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Helena Langšádlová , Minister for Science, Research and Innovation

Helena Langšádlová , Minister for Science, Research and Innovation



The Czech Republic enters the Presidency of the Council of the EU in times of serious multiple crises. The current threats to the European economy, society, and democracy, caused by Putin’s war, bring about new demands in science, research, and innovation policy that go far beyond the need to increase funding for defence and security research.

The current crisis exposes the accumulated strategic dependence of European countries on inputs and technologies from other, often risky, parts of the world. We are discovering that we lack not only raw materials, but in some cases also the knowledge and innovation infrastructure. This shortfall, caused by excessive optimism in irreversible globalization that was to provide an impetus for democracy across the globe, will not be easy to make up. Research has a key role to play in this, as it can help to rapidly strengthen Europe’s strategic autonomy, including critical areas such as chip development and production.

Another lesson I would like to stress is the strategic nature of research itself. There could hardly be a stronger reminder that research and innovation have their essential security implications. We need to monitor much more closely the financial and institutional links of European researchers and research organisations to non-democratic countries. I certainly do not wish to suggest that every collaboration with Chinese research entities is problematic, but the risks are there, and we should strive to minimize them.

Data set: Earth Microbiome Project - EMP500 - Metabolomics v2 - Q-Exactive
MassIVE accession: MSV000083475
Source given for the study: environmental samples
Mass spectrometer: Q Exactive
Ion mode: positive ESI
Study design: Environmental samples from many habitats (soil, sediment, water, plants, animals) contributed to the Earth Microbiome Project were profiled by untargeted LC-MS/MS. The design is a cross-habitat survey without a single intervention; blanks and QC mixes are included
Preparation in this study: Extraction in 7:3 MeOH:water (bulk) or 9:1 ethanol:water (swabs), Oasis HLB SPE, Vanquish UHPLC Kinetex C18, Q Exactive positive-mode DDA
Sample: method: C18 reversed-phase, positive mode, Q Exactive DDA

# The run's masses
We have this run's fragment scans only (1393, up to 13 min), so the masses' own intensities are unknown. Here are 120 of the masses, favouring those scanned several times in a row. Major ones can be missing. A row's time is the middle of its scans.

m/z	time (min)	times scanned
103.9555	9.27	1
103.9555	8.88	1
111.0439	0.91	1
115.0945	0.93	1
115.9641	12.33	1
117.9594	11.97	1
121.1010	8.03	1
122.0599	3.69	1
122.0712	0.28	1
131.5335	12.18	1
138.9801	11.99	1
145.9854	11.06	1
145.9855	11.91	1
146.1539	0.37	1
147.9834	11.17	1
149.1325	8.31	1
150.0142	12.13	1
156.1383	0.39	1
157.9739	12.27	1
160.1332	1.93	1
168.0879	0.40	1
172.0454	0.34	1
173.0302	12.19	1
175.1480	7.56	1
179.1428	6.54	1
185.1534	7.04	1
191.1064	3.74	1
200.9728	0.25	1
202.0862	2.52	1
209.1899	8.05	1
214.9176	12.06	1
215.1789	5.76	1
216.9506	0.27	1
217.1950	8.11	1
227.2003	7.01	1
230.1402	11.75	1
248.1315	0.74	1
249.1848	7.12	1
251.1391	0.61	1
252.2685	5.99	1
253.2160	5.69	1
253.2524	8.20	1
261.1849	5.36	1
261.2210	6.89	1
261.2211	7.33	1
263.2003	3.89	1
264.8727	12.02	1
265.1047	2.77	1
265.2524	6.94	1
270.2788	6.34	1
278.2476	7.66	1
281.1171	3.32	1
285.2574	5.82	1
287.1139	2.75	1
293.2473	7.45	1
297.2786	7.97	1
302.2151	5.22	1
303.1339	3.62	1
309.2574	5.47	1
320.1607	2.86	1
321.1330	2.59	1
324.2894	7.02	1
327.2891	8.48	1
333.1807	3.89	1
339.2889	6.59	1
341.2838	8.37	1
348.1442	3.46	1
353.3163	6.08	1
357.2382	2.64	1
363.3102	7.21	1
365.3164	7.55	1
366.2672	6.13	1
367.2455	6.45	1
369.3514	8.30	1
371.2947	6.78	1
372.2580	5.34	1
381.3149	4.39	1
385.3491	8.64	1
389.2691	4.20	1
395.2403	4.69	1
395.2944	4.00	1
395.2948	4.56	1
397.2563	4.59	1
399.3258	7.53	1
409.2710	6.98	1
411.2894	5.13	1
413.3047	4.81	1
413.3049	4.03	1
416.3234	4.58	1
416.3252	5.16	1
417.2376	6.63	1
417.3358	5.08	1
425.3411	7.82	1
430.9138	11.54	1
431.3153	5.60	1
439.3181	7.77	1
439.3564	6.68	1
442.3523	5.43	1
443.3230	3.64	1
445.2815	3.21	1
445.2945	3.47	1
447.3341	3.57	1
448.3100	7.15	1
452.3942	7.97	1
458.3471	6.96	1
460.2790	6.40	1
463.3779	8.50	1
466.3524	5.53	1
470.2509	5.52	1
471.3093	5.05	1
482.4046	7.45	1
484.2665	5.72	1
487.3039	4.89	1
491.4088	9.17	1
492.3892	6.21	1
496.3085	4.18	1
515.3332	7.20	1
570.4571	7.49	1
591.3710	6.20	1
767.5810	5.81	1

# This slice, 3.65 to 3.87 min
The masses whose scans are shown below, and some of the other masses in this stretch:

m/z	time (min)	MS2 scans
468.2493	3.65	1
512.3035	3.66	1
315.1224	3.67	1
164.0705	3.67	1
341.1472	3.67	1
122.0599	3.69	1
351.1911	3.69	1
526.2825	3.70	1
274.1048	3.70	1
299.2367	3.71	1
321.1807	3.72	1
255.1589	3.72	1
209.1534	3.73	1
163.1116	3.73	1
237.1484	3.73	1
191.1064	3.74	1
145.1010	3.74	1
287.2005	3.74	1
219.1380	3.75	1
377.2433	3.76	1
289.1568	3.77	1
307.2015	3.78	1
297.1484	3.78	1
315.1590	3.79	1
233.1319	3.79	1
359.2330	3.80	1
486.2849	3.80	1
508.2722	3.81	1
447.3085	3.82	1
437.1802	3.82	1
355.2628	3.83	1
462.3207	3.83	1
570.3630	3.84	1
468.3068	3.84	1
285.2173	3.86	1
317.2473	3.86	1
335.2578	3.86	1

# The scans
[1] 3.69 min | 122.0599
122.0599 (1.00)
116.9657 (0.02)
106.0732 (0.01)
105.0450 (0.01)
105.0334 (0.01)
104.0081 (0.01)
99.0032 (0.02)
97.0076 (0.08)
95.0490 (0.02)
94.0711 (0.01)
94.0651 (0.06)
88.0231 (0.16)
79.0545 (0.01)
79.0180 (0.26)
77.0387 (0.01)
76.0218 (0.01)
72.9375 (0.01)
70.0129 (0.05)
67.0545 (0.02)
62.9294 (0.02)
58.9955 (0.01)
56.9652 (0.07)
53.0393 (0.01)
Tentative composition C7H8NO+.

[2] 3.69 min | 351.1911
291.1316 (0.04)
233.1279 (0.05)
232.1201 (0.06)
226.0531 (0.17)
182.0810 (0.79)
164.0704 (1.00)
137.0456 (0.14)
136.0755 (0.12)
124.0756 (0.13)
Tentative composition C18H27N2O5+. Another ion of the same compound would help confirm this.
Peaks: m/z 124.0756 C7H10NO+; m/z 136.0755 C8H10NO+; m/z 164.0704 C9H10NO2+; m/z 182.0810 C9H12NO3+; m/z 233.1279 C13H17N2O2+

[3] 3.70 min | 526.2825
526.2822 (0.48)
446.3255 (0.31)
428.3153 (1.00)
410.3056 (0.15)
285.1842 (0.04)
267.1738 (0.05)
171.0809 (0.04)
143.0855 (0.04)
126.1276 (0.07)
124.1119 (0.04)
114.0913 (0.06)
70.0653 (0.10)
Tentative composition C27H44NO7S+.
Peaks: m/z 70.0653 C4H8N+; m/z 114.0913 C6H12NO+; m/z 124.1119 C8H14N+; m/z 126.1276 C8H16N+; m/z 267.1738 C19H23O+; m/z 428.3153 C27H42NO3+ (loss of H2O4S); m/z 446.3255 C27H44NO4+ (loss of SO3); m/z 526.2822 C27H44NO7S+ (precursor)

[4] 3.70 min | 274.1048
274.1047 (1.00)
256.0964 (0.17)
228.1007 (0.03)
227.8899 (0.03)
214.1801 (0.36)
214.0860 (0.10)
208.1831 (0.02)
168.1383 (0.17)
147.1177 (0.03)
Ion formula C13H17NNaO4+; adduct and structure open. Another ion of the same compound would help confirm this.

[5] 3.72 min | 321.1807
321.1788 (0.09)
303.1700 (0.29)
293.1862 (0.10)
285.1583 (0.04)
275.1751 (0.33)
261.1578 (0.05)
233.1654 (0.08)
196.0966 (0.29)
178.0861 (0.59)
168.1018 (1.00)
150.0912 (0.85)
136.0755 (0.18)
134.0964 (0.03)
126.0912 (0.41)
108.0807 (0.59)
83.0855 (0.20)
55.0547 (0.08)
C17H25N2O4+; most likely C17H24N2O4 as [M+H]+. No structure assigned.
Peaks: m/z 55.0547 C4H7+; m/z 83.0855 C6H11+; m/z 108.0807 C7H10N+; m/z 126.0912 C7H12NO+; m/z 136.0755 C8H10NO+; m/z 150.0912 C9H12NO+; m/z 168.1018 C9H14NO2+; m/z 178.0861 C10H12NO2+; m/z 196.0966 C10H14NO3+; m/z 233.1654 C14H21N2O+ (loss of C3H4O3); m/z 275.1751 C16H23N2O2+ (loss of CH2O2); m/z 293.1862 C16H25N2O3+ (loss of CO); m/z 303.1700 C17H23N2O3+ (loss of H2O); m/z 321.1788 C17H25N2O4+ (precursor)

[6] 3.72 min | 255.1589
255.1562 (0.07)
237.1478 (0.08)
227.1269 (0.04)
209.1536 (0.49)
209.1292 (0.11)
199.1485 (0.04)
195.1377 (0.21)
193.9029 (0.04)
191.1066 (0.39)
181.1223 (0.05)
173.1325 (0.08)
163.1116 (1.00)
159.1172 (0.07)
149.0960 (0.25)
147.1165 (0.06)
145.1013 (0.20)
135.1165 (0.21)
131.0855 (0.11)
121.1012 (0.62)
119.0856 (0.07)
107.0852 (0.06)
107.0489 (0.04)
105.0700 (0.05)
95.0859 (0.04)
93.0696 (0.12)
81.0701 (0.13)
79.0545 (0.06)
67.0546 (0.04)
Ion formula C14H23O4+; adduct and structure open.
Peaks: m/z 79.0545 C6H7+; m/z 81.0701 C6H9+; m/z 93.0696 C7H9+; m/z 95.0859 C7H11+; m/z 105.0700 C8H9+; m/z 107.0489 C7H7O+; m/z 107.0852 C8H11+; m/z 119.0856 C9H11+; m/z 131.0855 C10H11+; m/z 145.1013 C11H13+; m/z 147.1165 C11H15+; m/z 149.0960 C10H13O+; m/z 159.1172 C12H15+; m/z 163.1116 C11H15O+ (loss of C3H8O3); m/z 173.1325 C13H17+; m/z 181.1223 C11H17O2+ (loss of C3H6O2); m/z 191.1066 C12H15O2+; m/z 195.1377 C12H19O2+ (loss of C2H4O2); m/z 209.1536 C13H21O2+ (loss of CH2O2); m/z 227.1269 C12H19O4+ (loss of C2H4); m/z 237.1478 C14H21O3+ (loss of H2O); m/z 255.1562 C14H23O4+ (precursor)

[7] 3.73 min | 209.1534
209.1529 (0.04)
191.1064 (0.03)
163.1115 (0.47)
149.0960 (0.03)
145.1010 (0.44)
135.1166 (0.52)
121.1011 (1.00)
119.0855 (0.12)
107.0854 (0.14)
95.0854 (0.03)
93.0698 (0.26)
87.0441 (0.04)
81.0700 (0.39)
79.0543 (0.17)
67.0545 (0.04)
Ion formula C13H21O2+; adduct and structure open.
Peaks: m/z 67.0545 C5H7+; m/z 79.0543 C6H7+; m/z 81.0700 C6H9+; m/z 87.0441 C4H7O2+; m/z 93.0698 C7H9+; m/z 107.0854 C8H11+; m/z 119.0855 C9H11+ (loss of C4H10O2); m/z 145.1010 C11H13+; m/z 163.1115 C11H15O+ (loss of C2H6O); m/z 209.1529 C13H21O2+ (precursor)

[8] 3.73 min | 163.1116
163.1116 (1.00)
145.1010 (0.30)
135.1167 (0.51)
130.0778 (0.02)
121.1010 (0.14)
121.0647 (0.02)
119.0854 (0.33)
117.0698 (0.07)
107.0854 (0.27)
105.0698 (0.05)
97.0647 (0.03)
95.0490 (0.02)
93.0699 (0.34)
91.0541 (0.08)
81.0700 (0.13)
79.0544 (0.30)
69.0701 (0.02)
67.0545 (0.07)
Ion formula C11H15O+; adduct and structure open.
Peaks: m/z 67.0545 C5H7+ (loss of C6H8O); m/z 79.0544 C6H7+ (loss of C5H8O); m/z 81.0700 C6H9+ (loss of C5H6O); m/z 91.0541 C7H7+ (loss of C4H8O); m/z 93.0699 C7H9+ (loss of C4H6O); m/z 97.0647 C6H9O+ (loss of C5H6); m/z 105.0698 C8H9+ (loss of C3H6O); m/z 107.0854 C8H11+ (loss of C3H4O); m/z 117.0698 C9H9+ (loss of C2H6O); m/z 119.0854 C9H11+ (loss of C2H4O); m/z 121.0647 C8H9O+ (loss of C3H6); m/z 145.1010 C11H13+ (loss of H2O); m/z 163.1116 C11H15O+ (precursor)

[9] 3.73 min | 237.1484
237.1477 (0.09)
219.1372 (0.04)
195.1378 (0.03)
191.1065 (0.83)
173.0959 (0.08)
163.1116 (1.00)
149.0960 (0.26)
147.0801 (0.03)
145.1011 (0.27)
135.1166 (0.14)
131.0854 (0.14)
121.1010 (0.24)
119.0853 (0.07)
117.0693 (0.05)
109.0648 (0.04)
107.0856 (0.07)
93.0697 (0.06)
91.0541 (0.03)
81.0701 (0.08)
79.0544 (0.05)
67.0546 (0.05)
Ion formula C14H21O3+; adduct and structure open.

The third reinforced lesson I derive from the current situation is the importance of cooperation in science and research within the EU. The current challenges are so complex that, in order to tackle them, they require effective cooperation of the best people and institutions in Europe, and, equally importantly coordinated use of capacities, including financial ones. There is no shortage of money going into science and research in Europe, but we need to make better use of the potential synergies between different financial resources and to prioritise more consciously. The EU’s ability to set priorities for investment in research and innovation can be a model for nation states, where the ability to enforce research priorities is often limited.

Synergies in research and innovation funding are one of the priorities of the Czech Presidency of the Council of the EU. A conference on this topic was held in Prague at the beginning of July, which resulted in the Prague Declaration on Synergies in Research and Innovation Funding in Europe.  It calls in particular on Member States to link more closely their national and regional funding mechanisms to European schemes, including European Partnerships and European Missions. It also stresses the importance of synergies between public support instruments at all levels and private resources. Private investment is an important resource for research and innovation and will become even more important as the EU’s innovation environment strengthens. I believe it is absolutely essential that all public policies in this area include careful consideration of the impact on private sector investment. The aim should not be simply to avoid crowding out private investment, but to encourage it, to foster crowding in. These aspirations are shared by several initiatives including the Seal-of-Excellence instrument, European Partnerships, and European Missions.